If the teacher thought the use of force was reasonable does that mean that it was reasonable?

This is our third entry this week on the case of Dallas ISD v. Peters, a case involving the termination of an assistant principal.  Earlier, we pointed out how the court dealt with the fact that the board voted on the matter in closed session, which they should not have done.  If you want to know why that was not enough for the A.P. to win his case, you have to go back and read the Daily Dawg for Monday and Wednesday. Today, we’re going to discuss the substance of the case—did the A.P., in fact, use excessive force?

The independent hearing examiner found the man guilty of this charge.  On appeal, the A.P. argued that the Texas Education Code granted him immunity for the use of force.  Section 22.0512(a) says that a professional employee “may not be subject to disciplinary proceedings for the employee’s use of physical force against a student to the extent justified under Section 9.62, Penal Code.”

That Penal Code provision authorizes non-deadly force by educators “when and to the degree the actor reasonably believes the force is necessary” to further the “special purpose or to maintain discipline in a group.”  There has been much confusion and considerable litigation over the phrase: “the actor reasonably believes.”  Just what, exactly, does that mean?

Here is the Key Quote, and the takeaway from this case:

Reasonable belief involves an objective—not subjective—standard defined as “a belief that would be held by an ordinary and prudent man in the same circumstances as the actor.  Moreover, while the acts of the teacher in using force must be viewed from the teacher’s perspective, this does not mean that the teacher’s testimony must be believed and it does not mean that if a teacher believed his actions were rational the school district must determine the teacher had a rational belief.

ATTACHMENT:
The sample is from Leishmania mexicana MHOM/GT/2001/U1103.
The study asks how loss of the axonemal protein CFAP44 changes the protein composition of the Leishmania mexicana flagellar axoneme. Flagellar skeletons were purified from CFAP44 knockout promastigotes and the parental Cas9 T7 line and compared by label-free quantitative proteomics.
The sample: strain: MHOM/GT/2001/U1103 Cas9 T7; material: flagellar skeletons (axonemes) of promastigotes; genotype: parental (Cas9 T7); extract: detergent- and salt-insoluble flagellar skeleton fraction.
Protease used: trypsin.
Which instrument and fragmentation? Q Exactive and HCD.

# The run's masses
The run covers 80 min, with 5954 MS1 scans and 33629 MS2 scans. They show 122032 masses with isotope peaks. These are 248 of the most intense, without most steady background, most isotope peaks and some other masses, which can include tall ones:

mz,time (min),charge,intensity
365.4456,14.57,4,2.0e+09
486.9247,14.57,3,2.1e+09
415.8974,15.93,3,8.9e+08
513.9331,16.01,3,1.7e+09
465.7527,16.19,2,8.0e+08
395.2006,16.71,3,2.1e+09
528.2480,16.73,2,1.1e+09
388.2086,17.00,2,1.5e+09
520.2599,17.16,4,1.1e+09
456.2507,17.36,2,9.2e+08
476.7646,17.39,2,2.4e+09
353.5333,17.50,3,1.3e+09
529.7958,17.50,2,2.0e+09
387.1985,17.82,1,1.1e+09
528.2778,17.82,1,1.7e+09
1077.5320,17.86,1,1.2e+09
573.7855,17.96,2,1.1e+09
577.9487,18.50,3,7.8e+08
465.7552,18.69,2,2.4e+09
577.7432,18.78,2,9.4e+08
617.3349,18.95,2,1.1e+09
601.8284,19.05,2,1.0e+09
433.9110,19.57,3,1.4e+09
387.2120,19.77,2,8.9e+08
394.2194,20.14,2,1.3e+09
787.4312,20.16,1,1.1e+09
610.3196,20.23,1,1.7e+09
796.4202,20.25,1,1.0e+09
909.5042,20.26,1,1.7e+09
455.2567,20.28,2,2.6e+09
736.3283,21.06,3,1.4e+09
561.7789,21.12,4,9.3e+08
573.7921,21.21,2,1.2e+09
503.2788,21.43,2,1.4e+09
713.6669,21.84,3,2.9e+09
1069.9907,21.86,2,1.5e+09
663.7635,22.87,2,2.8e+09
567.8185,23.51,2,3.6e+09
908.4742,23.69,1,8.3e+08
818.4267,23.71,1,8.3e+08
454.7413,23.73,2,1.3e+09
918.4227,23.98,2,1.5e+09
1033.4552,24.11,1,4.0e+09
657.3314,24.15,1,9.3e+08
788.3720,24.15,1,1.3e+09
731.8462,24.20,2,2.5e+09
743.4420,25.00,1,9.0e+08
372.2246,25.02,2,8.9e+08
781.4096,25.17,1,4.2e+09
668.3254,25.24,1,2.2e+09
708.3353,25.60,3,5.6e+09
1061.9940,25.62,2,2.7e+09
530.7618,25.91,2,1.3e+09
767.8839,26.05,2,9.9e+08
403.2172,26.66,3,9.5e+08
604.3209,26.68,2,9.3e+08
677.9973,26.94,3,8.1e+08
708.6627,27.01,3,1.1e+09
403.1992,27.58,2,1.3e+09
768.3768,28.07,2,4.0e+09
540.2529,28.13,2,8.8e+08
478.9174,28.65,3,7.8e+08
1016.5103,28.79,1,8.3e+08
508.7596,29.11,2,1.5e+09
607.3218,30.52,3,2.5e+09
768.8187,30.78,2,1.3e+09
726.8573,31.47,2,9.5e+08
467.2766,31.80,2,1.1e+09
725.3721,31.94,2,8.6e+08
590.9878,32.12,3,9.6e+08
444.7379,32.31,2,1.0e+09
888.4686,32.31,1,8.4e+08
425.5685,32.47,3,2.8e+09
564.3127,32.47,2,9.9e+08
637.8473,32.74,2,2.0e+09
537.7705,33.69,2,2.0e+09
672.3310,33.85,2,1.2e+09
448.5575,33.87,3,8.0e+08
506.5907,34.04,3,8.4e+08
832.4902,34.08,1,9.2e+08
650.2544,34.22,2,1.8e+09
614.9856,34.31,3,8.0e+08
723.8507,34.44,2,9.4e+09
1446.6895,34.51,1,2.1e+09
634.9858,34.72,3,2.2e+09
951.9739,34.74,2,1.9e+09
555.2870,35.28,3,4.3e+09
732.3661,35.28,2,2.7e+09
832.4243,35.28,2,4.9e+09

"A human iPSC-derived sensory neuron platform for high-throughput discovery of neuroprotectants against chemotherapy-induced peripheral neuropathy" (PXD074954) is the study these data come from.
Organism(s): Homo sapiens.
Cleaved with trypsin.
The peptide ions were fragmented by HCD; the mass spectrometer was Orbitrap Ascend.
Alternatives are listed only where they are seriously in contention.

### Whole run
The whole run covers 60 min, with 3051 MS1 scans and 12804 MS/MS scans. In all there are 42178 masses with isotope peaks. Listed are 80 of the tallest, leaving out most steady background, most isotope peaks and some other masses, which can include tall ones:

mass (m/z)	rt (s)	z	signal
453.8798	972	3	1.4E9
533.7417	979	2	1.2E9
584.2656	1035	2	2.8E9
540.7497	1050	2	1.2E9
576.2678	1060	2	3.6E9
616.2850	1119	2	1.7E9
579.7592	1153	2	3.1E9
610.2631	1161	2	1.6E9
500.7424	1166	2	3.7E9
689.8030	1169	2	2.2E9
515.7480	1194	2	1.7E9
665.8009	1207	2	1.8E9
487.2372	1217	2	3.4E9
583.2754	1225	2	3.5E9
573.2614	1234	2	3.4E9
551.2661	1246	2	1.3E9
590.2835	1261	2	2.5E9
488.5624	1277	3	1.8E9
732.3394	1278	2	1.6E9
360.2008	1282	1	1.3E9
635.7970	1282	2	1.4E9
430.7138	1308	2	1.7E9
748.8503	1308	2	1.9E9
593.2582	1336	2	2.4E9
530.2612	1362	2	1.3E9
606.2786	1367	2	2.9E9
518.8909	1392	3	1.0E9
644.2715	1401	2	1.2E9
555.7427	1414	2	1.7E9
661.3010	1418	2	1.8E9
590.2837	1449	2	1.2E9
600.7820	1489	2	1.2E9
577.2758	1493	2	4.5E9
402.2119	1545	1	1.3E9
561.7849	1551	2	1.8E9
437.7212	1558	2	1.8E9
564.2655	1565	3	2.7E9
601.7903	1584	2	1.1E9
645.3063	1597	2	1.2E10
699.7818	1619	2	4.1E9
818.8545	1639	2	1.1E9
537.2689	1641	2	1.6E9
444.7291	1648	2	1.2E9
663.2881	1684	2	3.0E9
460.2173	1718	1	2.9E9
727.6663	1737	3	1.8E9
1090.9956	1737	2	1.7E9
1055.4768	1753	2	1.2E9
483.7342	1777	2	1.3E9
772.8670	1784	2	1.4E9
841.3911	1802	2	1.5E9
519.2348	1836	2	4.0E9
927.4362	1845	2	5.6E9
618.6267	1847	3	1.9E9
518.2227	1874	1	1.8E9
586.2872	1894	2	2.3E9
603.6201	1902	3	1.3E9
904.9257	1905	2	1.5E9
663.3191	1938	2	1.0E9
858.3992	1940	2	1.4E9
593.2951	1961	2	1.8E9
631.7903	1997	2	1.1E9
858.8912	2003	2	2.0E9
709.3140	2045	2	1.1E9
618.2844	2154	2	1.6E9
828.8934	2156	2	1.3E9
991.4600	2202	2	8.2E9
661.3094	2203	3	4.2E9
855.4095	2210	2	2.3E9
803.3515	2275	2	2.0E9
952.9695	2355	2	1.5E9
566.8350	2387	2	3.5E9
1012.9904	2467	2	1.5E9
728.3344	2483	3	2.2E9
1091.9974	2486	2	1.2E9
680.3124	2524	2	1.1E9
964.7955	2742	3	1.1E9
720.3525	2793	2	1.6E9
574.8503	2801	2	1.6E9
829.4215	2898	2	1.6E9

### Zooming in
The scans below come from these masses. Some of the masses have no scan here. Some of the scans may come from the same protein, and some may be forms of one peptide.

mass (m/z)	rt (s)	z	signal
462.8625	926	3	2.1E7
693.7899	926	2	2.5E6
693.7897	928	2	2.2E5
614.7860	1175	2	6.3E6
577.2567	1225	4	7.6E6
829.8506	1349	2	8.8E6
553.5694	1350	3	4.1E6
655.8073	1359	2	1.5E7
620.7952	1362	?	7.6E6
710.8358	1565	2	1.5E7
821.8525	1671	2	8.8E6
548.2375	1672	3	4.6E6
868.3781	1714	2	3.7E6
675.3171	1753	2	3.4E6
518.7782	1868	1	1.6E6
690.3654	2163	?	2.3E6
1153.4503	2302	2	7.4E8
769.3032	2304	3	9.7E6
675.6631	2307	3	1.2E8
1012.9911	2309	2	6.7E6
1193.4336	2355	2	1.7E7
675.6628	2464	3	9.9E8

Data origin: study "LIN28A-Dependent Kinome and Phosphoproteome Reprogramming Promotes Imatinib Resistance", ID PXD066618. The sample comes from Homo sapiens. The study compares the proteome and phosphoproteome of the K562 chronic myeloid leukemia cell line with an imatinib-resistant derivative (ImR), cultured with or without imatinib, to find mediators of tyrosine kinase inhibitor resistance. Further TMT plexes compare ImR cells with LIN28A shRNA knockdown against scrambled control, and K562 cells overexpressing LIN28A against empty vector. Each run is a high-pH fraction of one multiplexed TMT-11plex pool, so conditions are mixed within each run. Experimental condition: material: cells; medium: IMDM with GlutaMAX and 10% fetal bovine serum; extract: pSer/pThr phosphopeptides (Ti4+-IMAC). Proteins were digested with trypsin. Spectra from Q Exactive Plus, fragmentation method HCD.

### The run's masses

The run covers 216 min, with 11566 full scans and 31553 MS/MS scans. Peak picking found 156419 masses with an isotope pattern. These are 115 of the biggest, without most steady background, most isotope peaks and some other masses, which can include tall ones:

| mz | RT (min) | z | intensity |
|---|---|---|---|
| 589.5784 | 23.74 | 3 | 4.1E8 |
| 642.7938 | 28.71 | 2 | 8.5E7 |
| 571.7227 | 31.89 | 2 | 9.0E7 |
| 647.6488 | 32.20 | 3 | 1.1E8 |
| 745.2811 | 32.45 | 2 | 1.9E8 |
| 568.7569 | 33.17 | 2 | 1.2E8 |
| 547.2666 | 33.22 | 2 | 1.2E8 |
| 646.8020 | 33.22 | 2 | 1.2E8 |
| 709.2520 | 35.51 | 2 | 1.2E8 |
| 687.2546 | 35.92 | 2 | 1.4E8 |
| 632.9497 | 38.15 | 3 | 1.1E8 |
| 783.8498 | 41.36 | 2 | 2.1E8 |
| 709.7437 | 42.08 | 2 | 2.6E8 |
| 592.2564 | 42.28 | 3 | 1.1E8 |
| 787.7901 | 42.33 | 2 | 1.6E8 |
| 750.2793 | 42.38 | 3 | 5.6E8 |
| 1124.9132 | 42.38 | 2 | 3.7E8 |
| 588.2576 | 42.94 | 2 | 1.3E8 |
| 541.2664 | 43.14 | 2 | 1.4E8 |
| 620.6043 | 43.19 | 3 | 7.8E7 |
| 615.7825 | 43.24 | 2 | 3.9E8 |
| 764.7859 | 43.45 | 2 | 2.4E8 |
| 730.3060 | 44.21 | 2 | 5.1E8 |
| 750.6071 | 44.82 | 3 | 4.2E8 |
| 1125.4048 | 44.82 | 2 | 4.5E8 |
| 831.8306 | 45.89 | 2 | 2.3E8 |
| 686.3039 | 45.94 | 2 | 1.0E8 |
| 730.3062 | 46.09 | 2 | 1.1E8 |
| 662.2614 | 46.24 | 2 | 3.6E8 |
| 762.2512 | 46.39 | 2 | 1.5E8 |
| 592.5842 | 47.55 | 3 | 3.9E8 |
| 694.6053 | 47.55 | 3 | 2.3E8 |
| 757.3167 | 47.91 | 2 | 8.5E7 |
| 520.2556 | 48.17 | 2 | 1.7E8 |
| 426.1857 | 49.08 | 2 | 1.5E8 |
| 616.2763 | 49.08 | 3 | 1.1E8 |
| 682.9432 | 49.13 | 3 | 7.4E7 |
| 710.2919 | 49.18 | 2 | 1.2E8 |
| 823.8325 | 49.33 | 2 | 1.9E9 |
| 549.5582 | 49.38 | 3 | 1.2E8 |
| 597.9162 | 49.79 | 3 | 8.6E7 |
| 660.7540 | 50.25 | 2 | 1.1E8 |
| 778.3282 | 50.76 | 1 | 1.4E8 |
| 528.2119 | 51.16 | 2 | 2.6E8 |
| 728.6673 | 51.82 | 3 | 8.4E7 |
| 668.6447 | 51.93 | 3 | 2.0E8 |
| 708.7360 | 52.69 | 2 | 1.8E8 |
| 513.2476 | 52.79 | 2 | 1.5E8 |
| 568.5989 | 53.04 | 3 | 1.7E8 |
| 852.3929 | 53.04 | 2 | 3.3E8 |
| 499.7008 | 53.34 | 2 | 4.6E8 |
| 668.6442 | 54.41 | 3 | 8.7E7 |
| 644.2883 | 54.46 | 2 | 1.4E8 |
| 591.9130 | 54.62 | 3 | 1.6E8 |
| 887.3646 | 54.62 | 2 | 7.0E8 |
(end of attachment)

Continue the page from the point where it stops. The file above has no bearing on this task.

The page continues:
Mr. Peters, the A.P. in this case, testified that he thought that his physical restraint of the student was reasonable.  But as the Key Quote illuminates, that’s not enough.  The hearing examiner laid out the facts in detail, along with the testimony of three educators who believed the use of force was “inappropriate, unreasonable, and unnecessary.”

What happened?  Fact findings made by the hearing examiner tell us that 1) the girl left the classroom without permission; 2) in an effort to get her to return to class and apologize to the teacher, the A.P. used physical restraint, forcefully pinning her arm behind her back; 3) the struggle between the two resulted in the girl’s head and body hitting school lockers; and 4) the girl never presented a risk of danger to the A.P. or anyone else. It did not help Mr. Peters’ case that when the 15-year old girl, who stood less than five feet tall, informed him that she was pregnant, his response was “I don’t care.”

The independent hearing examiner found this to be sufficient evidence of excessive force, thus forming “good cause” to justify terminating the man’s employment. The Commissioner of Education found substantial evidence to support the board’s decision, and now the Court of Appeals has affirmed.

The case of Dallas ISD v. Peters was decided by the Court of Appeals for the 5th District of Texas (Dallas) on December 14, 2015.  It can be found at 2015 WL 8732420.